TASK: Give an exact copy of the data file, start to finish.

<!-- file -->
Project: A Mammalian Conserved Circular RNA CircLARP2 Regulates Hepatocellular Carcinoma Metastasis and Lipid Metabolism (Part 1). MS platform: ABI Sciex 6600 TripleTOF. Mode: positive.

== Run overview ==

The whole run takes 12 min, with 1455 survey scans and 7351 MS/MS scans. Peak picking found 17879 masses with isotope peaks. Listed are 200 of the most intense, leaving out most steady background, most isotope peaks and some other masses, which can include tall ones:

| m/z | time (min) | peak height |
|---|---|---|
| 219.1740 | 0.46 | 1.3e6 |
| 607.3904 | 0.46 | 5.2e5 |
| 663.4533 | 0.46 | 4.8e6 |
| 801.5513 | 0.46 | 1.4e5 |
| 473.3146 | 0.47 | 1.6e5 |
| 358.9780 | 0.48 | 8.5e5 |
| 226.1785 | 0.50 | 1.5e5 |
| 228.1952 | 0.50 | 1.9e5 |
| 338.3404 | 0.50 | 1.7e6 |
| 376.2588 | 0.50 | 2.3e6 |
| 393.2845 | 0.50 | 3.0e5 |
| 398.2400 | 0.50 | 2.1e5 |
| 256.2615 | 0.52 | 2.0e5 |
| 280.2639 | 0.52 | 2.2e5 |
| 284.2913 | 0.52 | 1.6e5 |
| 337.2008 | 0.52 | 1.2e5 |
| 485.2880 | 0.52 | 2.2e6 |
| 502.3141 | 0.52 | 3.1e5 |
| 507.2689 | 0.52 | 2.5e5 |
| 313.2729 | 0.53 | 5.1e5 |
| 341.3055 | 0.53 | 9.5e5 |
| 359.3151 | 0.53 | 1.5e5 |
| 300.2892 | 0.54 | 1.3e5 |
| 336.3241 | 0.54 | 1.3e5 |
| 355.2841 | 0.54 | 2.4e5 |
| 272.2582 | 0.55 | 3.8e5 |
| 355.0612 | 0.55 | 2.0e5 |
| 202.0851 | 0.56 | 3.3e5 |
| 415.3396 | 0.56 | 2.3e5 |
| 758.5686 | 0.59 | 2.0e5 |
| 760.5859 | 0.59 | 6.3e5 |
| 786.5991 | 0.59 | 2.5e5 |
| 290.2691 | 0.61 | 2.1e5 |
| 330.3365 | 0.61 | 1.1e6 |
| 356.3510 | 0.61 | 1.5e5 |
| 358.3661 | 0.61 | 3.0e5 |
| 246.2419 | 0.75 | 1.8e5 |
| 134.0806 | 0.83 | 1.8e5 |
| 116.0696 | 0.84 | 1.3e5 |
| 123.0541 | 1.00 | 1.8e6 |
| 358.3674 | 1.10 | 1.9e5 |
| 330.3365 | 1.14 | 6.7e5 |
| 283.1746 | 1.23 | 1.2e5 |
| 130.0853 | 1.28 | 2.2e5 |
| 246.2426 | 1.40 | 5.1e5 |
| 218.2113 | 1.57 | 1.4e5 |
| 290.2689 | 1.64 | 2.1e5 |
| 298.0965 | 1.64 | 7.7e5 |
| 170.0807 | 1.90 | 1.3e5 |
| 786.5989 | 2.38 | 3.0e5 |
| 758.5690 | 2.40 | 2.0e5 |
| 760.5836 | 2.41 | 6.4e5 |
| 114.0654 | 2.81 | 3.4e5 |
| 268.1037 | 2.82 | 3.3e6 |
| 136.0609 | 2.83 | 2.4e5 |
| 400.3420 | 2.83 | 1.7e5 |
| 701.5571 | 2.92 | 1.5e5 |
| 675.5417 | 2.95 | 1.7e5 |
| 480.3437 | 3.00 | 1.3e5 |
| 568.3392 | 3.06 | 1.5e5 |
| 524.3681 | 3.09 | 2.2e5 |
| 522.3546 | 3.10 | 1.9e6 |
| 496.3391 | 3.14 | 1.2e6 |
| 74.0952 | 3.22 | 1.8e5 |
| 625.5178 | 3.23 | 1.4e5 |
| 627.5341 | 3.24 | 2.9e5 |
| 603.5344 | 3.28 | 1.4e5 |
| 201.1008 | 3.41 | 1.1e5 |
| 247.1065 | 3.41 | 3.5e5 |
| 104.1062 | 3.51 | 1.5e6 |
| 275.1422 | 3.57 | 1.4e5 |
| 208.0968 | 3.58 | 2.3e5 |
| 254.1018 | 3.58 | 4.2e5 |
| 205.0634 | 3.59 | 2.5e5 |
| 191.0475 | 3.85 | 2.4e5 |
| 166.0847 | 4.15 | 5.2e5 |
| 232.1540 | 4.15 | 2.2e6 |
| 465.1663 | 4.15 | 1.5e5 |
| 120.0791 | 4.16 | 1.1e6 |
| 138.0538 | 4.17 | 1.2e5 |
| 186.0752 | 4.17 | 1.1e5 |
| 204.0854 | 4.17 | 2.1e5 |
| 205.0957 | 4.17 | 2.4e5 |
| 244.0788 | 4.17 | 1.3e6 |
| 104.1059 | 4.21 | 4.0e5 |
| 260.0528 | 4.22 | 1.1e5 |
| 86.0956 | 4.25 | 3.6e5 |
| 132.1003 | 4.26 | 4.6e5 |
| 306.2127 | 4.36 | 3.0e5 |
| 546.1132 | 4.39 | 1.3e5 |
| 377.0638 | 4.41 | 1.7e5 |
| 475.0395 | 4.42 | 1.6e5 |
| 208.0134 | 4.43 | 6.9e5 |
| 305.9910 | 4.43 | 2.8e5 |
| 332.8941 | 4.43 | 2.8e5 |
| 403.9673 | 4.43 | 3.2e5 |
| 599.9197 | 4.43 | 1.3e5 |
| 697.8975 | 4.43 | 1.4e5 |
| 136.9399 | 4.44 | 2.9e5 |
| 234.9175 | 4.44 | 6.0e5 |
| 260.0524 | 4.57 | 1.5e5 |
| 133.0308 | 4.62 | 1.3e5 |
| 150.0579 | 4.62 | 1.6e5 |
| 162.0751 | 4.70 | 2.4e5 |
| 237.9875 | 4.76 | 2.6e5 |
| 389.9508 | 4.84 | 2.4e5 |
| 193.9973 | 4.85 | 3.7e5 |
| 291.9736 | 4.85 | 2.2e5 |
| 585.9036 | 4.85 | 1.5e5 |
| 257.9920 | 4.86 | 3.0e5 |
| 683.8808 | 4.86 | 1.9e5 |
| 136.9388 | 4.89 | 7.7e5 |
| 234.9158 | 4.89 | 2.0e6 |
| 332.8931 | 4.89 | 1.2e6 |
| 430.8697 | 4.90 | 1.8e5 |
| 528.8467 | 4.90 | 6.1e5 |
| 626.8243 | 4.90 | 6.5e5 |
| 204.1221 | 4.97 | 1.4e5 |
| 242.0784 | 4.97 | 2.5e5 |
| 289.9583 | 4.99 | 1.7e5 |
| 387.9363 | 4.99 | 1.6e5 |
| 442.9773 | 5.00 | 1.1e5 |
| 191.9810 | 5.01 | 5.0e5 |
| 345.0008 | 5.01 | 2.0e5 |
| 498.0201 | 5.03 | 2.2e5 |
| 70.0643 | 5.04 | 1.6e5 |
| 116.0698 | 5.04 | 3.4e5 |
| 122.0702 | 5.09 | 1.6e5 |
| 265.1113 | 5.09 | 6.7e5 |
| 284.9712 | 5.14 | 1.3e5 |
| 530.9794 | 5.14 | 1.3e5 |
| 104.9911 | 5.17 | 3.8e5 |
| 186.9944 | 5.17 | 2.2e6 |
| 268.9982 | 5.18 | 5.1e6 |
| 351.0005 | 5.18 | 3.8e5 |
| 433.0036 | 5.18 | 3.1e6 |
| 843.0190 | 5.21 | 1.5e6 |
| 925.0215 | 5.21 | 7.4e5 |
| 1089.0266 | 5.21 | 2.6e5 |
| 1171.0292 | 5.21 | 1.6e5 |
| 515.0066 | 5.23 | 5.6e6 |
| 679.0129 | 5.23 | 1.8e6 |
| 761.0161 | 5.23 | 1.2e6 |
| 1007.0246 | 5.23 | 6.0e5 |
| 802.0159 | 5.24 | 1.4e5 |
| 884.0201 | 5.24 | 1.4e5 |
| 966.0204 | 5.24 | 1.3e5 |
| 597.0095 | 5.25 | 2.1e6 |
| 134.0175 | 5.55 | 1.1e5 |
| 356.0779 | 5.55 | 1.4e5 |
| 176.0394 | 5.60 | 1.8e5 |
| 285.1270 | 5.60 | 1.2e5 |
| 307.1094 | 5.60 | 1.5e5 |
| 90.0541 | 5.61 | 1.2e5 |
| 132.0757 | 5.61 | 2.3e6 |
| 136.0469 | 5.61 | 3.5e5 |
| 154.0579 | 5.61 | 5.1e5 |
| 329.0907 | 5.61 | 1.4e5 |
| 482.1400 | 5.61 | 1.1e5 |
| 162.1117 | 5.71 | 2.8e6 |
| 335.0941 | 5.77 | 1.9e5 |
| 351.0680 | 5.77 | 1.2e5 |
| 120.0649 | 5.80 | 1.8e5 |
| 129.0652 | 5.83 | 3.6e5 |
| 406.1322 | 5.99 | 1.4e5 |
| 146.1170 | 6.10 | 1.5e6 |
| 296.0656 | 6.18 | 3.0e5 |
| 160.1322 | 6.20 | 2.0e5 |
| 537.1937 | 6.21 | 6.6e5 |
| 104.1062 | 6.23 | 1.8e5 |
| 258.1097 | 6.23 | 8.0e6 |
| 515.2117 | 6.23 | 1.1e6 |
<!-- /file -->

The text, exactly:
Project: A Mammalian Conserved Circular RNA CircLARP2 Regulates Hepatocellular Carcinoma Metastasis and Lipid Metabolism (Part 1). MS platform: ABI Sciex 6600 TripleTOF. Mode: positive.

== Run overview ==

The whole run takes 12 min, with 1455 survey scans and 7351 MS/MS scans. Peak picking found 17879 masses with isotope peaks. Listed are 200 of the most intense, leaving out most steady background, most isotope peaks and some other masses, which can include tall ones:

| m/z | time (min) | peak height |
|---|---|---|
| 219.1740 | 0.46 | 1.3e6 |
| 607.3904 | 0.46 | 5.2e5 |
| 663.4533 | 0.46 | 4.8e6 |
| 801.5513 | 0.46 | 1.4e5 |
| 473.3146 | 0.47 | 1.6e5 |
| 358.9780 | 0.48 | 8.5e5 |
| 226.1785 | 0.50 | 1.5e5 |
| 228.1952 | 0.50 | 1.9e5 |
| 338.3404 | 0.50 | 1.7e6 |
| 376.2588 | 0.50 | 2.3e6 |
| 393.2845 | 0.50 | 3.0e5 |
| 398.2400 | 0.50 | 2.1e5 |
| 256.2615 | 0.52 | 2.0e5 |
| 280.2639 | 0.52 | 2.2e5 |
| 284.2913 | 0.52 | 1.6e5 |
| 337.2008 | 0.52 | 1.2e5 |
| 485.2880 | 0.52 | 2.2e6 |
| 502.3141 | 0.52 | 3.1e5 |
| 507.2689 | 0.52 | 2.5e5 |
| 313.2729 | 0.53 | 5.1e5 |
| 341.3055 | 0.53 | 9.5e5 |
| 359.3151 | 0.53 | 1.5e5 |
| 300.2892 | 0.54 | 1.3e5 |
| 336.3241 | 0.54 | 1.3e5 |
| 355.2841 | 0.54 | 2.4e5 |
| 272.2582 | 0.55 | 3.8e5 |
| 355.0612 | 0.55 | 2.0e5 |
| 202.0851 | 0.56 | 3.3e5 |
| 415.3396 | 0.56 | 2.3e5 |
| 758.5686 | 0.59 | 2.0e5 |
| 760.5859 | 0.59 | 6.3e5 |
| 786.5991 | 0.59 | 2.5e5 |
| 290.2691 | 0.61 | 2.1e5 |
| 330.3365 | 0.61 | 1.1e6 |
| 356.3510 | 0.61 | 1.5e5 |
| 358.3661 | 0.61 | 3.0e5 |
| 246.2419 | 0.75 | 1.8e5 |
| 134.0806 | 0.83 | 1.8e5 |
| 116.0696 | 0.84 | 1.3e5 |
| 123.0541 | 1.00 | 1.8e6 |
| 358.3674 | 1.10 | 1.9e5 |
| 330.3365 | 1.14 | 6.7e5 |
| 283.1746 | 1.23 | 1.2e5 |
| 130.0853 | 1.28 | 2.2e5 |
| 246.2426 | 1.40 | 5.1e5 |
| 218.2113 | 1.57 | 1.4e5 |
| 290.2689 | 1.64 | 2.1e5 |
| 298.0965 | 1.64 | 7.7e5 |
| 170.0807 | 1.90 | 1.3e5 |
| 786.5989 | 2.38 | 3.0e5 |
| 758.5690 | 2.40 | 2.0e5 |
| 760.5836 | 2.41 | 6.4e5 |
| 114.0654 | 2.81 | 3.4e5 |
| 268.1037 | 2.82 | 3.3e6 |
| 136.0609 | 2.83 | 2.4e5 |
| 400.3420 | 2.83 | 1.7e5 |
| 701.5571 | 2.92 | 1.5e5 |
| 675.5417 | 2.95 | 1.7e5 |
| 480.3437 | 3.00 | 1.3e5 |
| 568.3392 | 3.06 | 1.5e5 |
| 524.3681 | 3.09 | 2.2e5 |
| 522.3546 | 3.10 | 1.9e6 |
| 496.3391 | 3.14 | 1.2e6 |
| 74.0952 | 3.22 | 1.8e5 |
| 625.5178 | 3.23 | 1.4e5 |
| 627.5341 | 3.24 | 2.9e5 |
| 603.5344 | 3.28 | 1.4e5 |
| 201.1008 | 3.41 | 1.1e5 |
| 247.1065 | 3.41 | 3.5e5 |
| 104.1062 | 3.51 | 1.5e6 |
| 275.1422 | 3.57 | 1.4e5 |
| 208.0968 | 3.58 | 2.3e5 |
| 254.1018 | 3.58 | 4.2e5 |
| 205.0634 | 3.59 | 2.5e5 |
| 191.0475 | 3.85 | 2.4e5 |
| 166.0847 | 4.15 | 5.2e5 |
| 232.1540 | 4.15 | 2.2e6 |
| 465.1663 | 4.15 | 1.5e5 |
| 120.0791 | 4.16 | 1.1e6 |
| 138.0538 | 4.17 | 1.2e5 |
| 186.0752 | 4.17 | 1.1e5 |
| 204.0854 | 4.17 | 2.1e5 |
| 205.0957 | 4.17 | 2.4e5 |
| 244.0788 | 4.17 | 1.3e6 |
| 104.1059 | 4.21 | 4.0e5 |
| 260.0528 | 4.22 | 1.1e5 |
| 86.0956 | 4.25 | 3.6e5 |
| 132.1003 | 4.26 | 4.6e5 |
| 306.2127 | 4.36 | 3.0e5 |
| 546.1132 | 4.39 | 1.3e5 |
| 377.0638 | 4.41 | 1.7e5 |
| 475.0395 | 4.42 | 1.6e5 |
| 208.0134 | 4.43 | 6.9e5 |
| 305.9910 | 4.43 | 2.8e5 |
| 332.8941 | 4.43 | 2.8e5 |
| 403.9673 | 4.43 | 3.2e5 |
| 599.9197 | 4.43 | 1.3e5 |
| 697.8975 | 4.43 | 1.4e5 |
| 136.9399 | 4.44 | 2.9e5 |
| 234.9175 | 4.44 | 6.0e5 |
| 260.0524 | 4.57 | 1.5e5 |
| 133.0308 | 4.62 | 1.3e5 |
| 150.0579 | 4.62 | 1.6e5 |
| 162.0751 | 4.70 | 2.4e5 |
| 237.9875 | 4.76 | 2.6e5 |
| 389.9508 | 4.84 | 2.4e5 |
| 193.9973 | 4.85 | 3.7e5 |
| 291.9736 | 4.85 | 2.2e5 |
| 585.9036 | 4.85 | 1.5e5 |
| 257.9920 | 4.86 | 3.0e5 |
| 683.8808 | 4.86 | 1.9e5 |
| 136.9388 | 4.89 | 7.7e5 |
| 234.9158 | 4.89 | 2.0e6 |
| 332.8931 | 4.89 | 1.2e6 |
| 430.8697 | 4.90 | 1.8e5 |
| 528.8467 | 4.90 | 6.1e5 |
| 626.8243 | 4.90 | 6.5e5 |
| 204.1221 | 4.97 | 1.4e5 |
| 242.0784 | 4.97 | 2.5e5 |
| 289.9583 | 4.99 | 1.7e5 |
| 387.9363 | 4.99 | 1.6e5 |
| 442.9773 | 5.00 | 1.1e5 |
| 191.9810 | 5.01 | 5.0e5 |
| 345.0008 | 5.01 | 2.0e5 |
| 498.0201 | 5.03 | 2.2e5 |
| 70.0643 | 5.04 | 1.6e5 |
| 116.0698 | 5.04 | 3.4e5 |
| 122.0702 | 5.09 | 1.6e5 |
| 265.1113 | 5.09 | 6.7e5 |
| 284.9712 | 5.14 | 1.3e5 |
| 530.9794 | 5.14 | 1.3e5 |
| 104.9911 | 5.17 | 3.8e5 |
| 186.9944 | 5.17 | 2.2e6 |
| 268.9982 | 5.18 | 5.1e6 |
| 351.0005 | 5.18 | 3.8e5 |
| 433.0036 | 5.18 | 3.1e6 |
| 843.0190 | 5.21 | 1.5e6 |
| 925.0215 | 5.21 | 7.4e5 |
| 1089.0266 | 5.21 | 2.6e5 |
| 1171.0292 | 5.21 | 1.6e5 |
| 515.0066 | 5.23 | 5.6e6 |
| 679.0129 | 5.23 | 1.8e6 |
| 761.0161 | 5.23 | 1.2e6 |
| 1007.0246 | 5.23 | 6.0e5 |
| 802.0159 | 5.24 | 1.4e5 |
| 884.0201 | 5.24 | 1.4e5 |
| 966.0204 | 5.24 | 1.3e5 |
| 597.0095 | 5.25 | 2.1e6 |
| 134.0175 | 5.55 | 1.1e5 |
| 356.0779 | 5.55 | 1.4e5 |
| 176.0394 | 5.60 | 1.8e5 |
| 285.1270 | 5.60 | 1.2e5 |
| 307.1094 | 5.60 | 1.5e5 |
| 90.0541 | 5.61 | 1.2e5 |
| 132.0757 | 5.61 | 2.3e6 |
| 136.0469 | 5.61 | 3.5e5 |
| 154.0579 | 5.61 | 5.1e5 |
| 329.0907 | 5.61 | 1.4e5 |
| 482.1400 | 5.61 | 1.1e5 |
| 162.1117 | 5.71 | 2.8e6 |
| 335.0941 | 5.77 | 1.9e5 |
| 351.0680 | 5.77 | 1.2e5 |
| 120.0649 | 5.80 | 1.8e5 |
| 129.0652 | 5.83 | 3.6e5 |
| 406.1322 | 5.99 | 1.4e5 |
| 146.1170 | 6.10 | 1.5e6 |
| 296.0656 | 6.18 | 3.0e5 |
| 160.1322 | 6.20 | 2.0e5 |
| 537.1937 | 6.21 | 6.6e5 |
| 104.1062 | 6.23 | 1.8e5 |
| 258.1097 | 6.23 | 8.0e6 |
| 515.2117 | 6.23 | 1.1e6 |